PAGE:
Sometimes a movie arrives just when it’s needed. Dope is the antidote to nearly any movie you’re likely to see this summer. It’s a sharp, imaginative teen comedy about a young man named Malcolm (Shameik Moore), who’s a black geek and the lead singer in a punk band which comprises himself and his two best friends, Jib (Tony Revolori) and Diggy (Kiersey Clemons). Malcolm lives in Inglewood, California, where his taste and ambitions are constantly at odds with the cultural stream of his environment. Nobody takes him seriously because he doesn’t dress like most of the kids at his school, or act like them, or like the same things as them. Malcolm sports a flat top, is obsessed with 90s hip hop, and wants to go to Harvard, a school that is, according to Malcolm’s teachers, utterly out of his grasp, despite his excellent grades. The movie focuses on the unexpected means by which Malcolm and his friends become drug dealers, and the way they use their outsider personas as protection from suspicion.
Writer-director Rick Famiyuwa has an exuberant love of cinematic storytelling. He’s created a lush mix of characters in Dope, all of them well-drawn, and fitted the movie around them. Nothing feels formulaic in Dope, and Famiyuwa delights in the many surprises that he throws our way. And yet, none of those surprises feels forced or poorly conceived. But they aren’t necessarily realistic, either. People who are sticklers for the tyranny of realism will be challenged by the ridiculous—and wonderful—excesses of Dope.
The film has a lot to say about how we view people of color, how we have one version of a black teenager living in the hood. Even the people appointed as his advocates, like his college advisor, are essentially there to keep him down, to lower his expectations about life. And Famiyuwa, with keen, masterful skill, pulls the rug out from any assumptions we might make about Malcolm. When he discovers a gun and a bag of drugs in his backpack (on school premises, during a routine drug search), Malcolm panics, but soon realizes that his reputation as a black “nerd” protects him from any suspicion of guilt. Malcolm is the good kid. He doesn’t do drugs or go to parties or join gangs or break the law. He dreams big—isn’t cute that he wants to go to Harvard?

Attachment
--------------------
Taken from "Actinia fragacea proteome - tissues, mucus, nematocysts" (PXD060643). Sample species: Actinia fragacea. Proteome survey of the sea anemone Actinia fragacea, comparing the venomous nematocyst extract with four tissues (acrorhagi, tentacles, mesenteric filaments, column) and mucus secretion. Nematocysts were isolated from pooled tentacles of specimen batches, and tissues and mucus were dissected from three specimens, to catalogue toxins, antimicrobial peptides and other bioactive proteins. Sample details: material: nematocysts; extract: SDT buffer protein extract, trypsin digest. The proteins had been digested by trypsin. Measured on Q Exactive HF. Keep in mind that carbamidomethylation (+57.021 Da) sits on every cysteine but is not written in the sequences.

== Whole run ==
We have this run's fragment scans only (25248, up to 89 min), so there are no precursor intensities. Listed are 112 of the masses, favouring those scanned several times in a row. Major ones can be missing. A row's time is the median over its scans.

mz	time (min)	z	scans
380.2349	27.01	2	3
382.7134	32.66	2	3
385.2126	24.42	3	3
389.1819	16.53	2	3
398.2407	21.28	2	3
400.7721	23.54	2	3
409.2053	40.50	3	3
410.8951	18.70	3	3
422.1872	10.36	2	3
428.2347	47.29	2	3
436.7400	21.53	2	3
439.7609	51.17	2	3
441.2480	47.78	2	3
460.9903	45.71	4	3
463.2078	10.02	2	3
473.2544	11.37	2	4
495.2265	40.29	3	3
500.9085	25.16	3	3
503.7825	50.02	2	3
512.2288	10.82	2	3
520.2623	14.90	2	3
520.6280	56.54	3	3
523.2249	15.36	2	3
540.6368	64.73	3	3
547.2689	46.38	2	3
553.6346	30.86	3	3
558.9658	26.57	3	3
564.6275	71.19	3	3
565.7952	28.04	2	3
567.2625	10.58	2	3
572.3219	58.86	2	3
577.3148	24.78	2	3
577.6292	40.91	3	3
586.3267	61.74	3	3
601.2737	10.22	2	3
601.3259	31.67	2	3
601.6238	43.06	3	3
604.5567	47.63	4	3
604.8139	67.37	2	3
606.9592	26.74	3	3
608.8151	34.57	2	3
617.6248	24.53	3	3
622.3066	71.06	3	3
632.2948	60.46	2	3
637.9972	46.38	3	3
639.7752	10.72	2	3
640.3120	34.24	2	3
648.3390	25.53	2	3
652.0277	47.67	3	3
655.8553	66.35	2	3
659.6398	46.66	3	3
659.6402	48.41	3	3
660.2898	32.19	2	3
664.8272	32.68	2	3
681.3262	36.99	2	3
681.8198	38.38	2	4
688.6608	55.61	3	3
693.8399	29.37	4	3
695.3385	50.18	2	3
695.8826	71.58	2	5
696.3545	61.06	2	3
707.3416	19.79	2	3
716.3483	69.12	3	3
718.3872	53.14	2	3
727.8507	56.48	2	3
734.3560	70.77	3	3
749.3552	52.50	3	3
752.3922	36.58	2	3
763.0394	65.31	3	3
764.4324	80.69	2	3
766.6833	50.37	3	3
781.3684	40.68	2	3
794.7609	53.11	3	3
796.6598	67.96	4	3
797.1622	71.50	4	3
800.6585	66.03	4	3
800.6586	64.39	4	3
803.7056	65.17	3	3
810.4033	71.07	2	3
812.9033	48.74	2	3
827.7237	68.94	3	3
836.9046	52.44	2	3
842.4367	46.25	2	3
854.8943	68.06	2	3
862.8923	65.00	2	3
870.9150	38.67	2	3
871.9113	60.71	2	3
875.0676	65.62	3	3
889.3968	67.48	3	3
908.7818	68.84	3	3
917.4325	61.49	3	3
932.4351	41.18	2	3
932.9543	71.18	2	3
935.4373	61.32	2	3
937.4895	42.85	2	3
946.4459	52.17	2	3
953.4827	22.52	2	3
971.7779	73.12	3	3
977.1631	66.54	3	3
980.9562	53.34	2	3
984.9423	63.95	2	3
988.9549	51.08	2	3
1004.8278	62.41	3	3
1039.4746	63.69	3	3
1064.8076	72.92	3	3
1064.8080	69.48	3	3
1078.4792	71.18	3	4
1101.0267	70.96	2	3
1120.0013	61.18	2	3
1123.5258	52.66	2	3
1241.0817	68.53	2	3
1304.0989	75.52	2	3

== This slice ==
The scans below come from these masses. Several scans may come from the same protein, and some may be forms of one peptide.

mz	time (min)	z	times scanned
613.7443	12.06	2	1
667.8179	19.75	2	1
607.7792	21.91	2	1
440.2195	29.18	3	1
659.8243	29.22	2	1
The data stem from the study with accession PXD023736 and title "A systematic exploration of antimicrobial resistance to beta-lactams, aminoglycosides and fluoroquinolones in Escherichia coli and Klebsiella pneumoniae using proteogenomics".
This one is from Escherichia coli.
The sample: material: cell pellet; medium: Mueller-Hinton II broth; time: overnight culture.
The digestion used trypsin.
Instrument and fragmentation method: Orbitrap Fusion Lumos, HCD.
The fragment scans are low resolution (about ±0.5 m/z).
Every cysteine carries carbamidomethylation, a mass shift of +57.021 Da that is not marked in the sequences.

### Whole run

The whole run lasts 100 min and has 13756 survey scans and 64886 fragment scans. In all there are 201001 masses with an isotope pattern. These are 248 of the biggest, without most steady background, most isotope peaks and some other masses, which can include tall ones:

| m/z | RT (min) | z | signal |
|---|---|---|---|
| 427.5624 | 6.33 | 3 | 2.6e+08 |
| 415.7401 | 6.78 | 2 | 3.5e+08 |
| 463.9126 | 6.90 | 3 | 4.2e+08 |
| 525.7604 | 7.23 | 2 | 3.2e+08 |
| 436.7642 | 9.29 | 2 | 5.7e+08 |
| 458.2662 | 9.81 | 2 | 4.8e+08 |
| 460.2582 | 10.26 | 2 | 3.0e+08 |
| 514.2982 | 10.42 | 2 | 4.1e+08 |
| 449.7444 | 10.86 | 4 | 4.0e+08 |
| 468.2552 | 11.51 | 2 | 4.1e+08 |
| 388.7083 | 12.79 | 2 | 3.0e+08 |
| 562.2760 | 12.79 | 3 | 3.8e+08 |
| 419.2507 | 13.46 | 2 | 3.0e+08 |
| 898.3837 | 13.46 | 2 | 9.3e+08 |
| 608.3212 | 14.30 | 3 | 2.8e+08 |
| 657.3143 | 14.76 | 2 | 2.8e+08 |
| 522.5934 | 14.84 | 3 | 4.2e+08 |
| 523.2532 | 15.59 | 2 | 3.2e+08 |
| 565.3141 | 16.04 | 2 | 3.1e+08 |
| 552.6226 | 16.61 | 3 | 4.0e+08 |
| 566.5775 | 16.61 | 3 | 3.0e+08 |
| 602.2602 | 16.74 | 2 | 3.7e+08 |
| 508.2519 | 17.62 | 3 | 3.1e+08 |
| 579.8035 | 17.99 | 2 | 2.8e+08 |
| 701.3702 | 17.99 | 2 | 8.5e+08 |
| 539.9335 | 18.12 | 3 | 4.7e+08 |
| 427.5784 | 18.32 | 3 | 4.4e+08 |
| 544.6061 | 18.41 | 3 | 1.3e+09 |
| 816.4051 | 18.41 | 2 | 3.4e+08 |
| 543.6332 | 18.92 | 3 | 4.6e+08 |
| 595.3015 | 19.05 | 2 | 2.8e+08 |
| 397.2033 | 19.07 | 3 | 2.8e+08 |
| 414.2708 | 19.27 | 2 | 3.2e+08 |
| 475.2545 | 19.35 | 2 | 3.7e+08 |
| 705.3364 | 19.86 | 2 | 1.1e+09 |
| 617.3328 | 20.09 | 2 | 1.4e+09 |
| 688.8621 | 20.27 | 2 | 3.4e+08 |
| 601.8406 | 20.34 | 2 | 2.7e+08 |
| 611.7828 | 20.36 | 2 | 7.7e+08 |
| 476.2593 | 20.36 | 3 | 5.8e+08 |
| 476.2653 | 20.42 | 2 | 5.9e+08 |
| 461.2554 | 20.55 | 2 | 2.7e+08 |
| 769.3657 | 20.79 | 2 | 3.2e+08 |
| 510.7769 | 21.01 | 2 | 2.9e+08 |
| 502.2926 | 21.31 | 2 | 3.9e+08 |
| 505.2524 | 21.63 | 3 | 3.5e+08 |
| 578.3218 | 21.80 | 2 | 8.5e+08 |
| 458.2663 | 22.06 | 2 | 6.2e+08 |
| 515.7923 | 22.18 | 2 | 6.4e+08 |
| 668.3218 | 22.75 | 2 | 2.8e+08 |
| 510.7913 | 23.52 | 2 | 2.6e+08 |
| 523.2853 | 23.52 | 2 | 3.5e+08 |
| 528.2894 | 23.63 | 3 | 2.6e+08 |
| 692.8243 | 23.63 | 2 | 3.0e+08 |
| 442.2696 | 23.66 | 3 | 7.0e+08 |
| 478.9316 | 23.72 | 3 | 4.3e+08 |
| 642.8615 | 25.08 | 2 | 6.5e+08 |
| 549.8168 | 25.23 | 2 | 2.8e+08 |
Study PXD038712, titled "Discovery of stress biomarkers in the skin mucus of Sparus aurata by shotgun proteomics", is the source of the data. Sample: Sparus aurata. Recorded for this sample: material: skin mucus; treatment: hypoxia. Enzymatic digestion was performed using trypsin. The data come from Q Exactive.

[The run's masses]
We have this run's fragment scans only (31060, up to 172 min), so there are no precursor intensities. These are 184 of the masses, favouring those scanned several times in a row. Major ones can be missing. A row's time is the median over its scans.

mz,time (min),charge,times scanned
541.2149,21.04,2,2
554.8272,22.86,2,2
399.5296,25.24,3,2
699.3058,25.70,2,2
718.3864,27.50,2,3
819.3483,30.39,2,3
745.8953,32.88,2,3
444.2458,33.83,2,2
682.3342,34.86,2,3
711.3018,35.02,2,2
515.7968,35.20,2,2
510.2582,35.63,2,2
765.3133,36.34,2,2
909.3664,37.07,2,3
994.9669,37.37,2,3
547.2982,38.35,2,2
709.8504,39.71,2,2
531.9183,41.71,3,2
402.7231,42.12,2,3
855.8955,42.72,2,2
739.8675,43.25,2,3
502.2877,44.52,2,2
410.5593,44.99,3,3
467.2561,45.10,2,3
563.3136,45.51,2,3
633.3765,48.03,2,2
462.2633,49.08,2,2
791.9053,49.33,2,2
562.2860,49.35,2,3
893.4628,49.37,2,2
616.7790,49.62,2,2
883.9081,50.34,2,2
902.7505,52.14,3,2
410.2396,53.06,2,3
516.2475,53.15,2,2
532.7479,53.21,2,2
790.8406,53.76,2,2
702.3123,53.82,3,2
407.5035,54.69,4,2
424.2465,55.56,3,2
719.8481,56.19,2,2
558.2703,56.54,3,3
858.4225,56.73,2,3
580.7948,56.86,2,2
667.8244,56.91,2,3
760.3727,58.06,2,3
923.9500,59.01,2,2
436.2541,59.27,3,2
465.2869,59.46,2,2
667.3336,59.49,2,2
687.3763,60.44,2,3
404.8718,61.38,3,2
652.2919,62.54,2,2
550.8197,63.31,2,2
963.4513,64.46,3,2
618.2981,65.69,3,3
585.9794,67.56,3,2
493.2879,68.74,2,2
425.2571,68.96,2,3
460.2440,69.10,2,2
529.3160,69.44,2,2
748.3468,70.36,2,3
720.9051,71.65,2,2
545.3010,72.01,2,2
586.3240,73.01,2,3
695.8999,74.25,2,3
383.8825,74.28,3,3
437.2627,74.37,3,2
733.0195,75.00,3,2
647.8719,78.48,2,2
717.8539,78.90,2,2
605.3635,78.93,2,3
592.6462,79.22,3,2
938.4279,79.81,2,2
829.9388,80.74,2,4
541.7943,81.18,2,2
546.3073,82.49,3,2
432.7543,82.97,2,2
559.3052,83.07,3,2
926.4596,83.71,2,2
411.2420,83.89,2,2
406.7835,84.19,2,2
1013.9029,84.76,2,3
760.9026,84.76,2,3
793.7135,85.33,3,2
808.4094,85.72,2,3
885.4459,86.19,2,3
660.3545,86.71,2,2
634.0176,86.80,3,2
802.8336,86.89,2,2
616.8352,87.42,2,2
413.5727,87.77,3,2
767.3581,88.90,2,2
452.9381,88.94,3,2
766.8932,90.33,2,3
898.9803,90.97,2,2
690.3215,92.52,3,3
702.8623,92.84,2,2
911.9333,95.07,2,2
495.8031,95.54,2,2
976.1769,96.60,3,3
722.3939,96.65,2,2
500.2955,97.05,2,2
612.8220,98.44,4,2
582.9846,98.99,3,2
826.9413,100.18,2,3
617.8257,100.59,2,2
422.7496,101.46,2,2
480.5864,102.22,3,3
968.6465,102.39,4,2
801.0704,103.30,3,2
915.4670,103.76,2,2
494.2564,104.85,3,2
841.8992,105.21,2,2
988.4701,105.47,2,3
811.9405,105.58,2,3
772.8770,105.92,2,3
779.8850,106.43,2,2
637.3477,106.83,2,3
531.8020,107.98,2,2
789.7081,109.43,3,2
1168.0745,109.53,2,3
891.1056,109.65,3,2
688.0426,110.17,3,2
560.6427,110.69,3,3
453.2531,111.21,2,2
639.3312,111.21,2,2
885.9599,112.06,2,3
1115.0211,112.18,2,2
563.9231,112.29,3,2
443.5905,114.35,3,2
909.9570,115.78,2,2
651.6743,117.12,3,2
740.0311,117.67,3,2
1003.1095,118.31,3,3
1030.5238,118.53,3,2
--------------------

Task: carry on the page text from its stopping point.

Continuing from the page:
But what of the ending, when Malcolm writes an admittedly compelling admissions essay? Is Malcolm using his race as a buzz word to guilt the admissions committee into accepting him? Or is he simply pointing out their own inherent racism? Malcolm’s grades are clearly exceptional, and his entrepreneurial skills, if unorthodox, are impressive. He’s been branded by a white person’s idea of “The Hood” and the assumption that anyone who comes from “The Hood” must be a drug-addled thug. Ultimately, Dope is movie about expectations, and how those expectations expose our shallow perceptions of people. They also allow people to act differently without being noticed, and this can become a powerful enabler. Sometimes, the kids really are the smartest ones in the room, and Dope quickly establishes itself as one of the smartest (and most satisfying) teen comedies in recent memory.
With Kimberly Elise, Chanel Iman, Tyga, Blake Anderson, A$AP Rocky, Keith Stanfield, Rick Fox, Amin Joseph, and Forest Whitaker.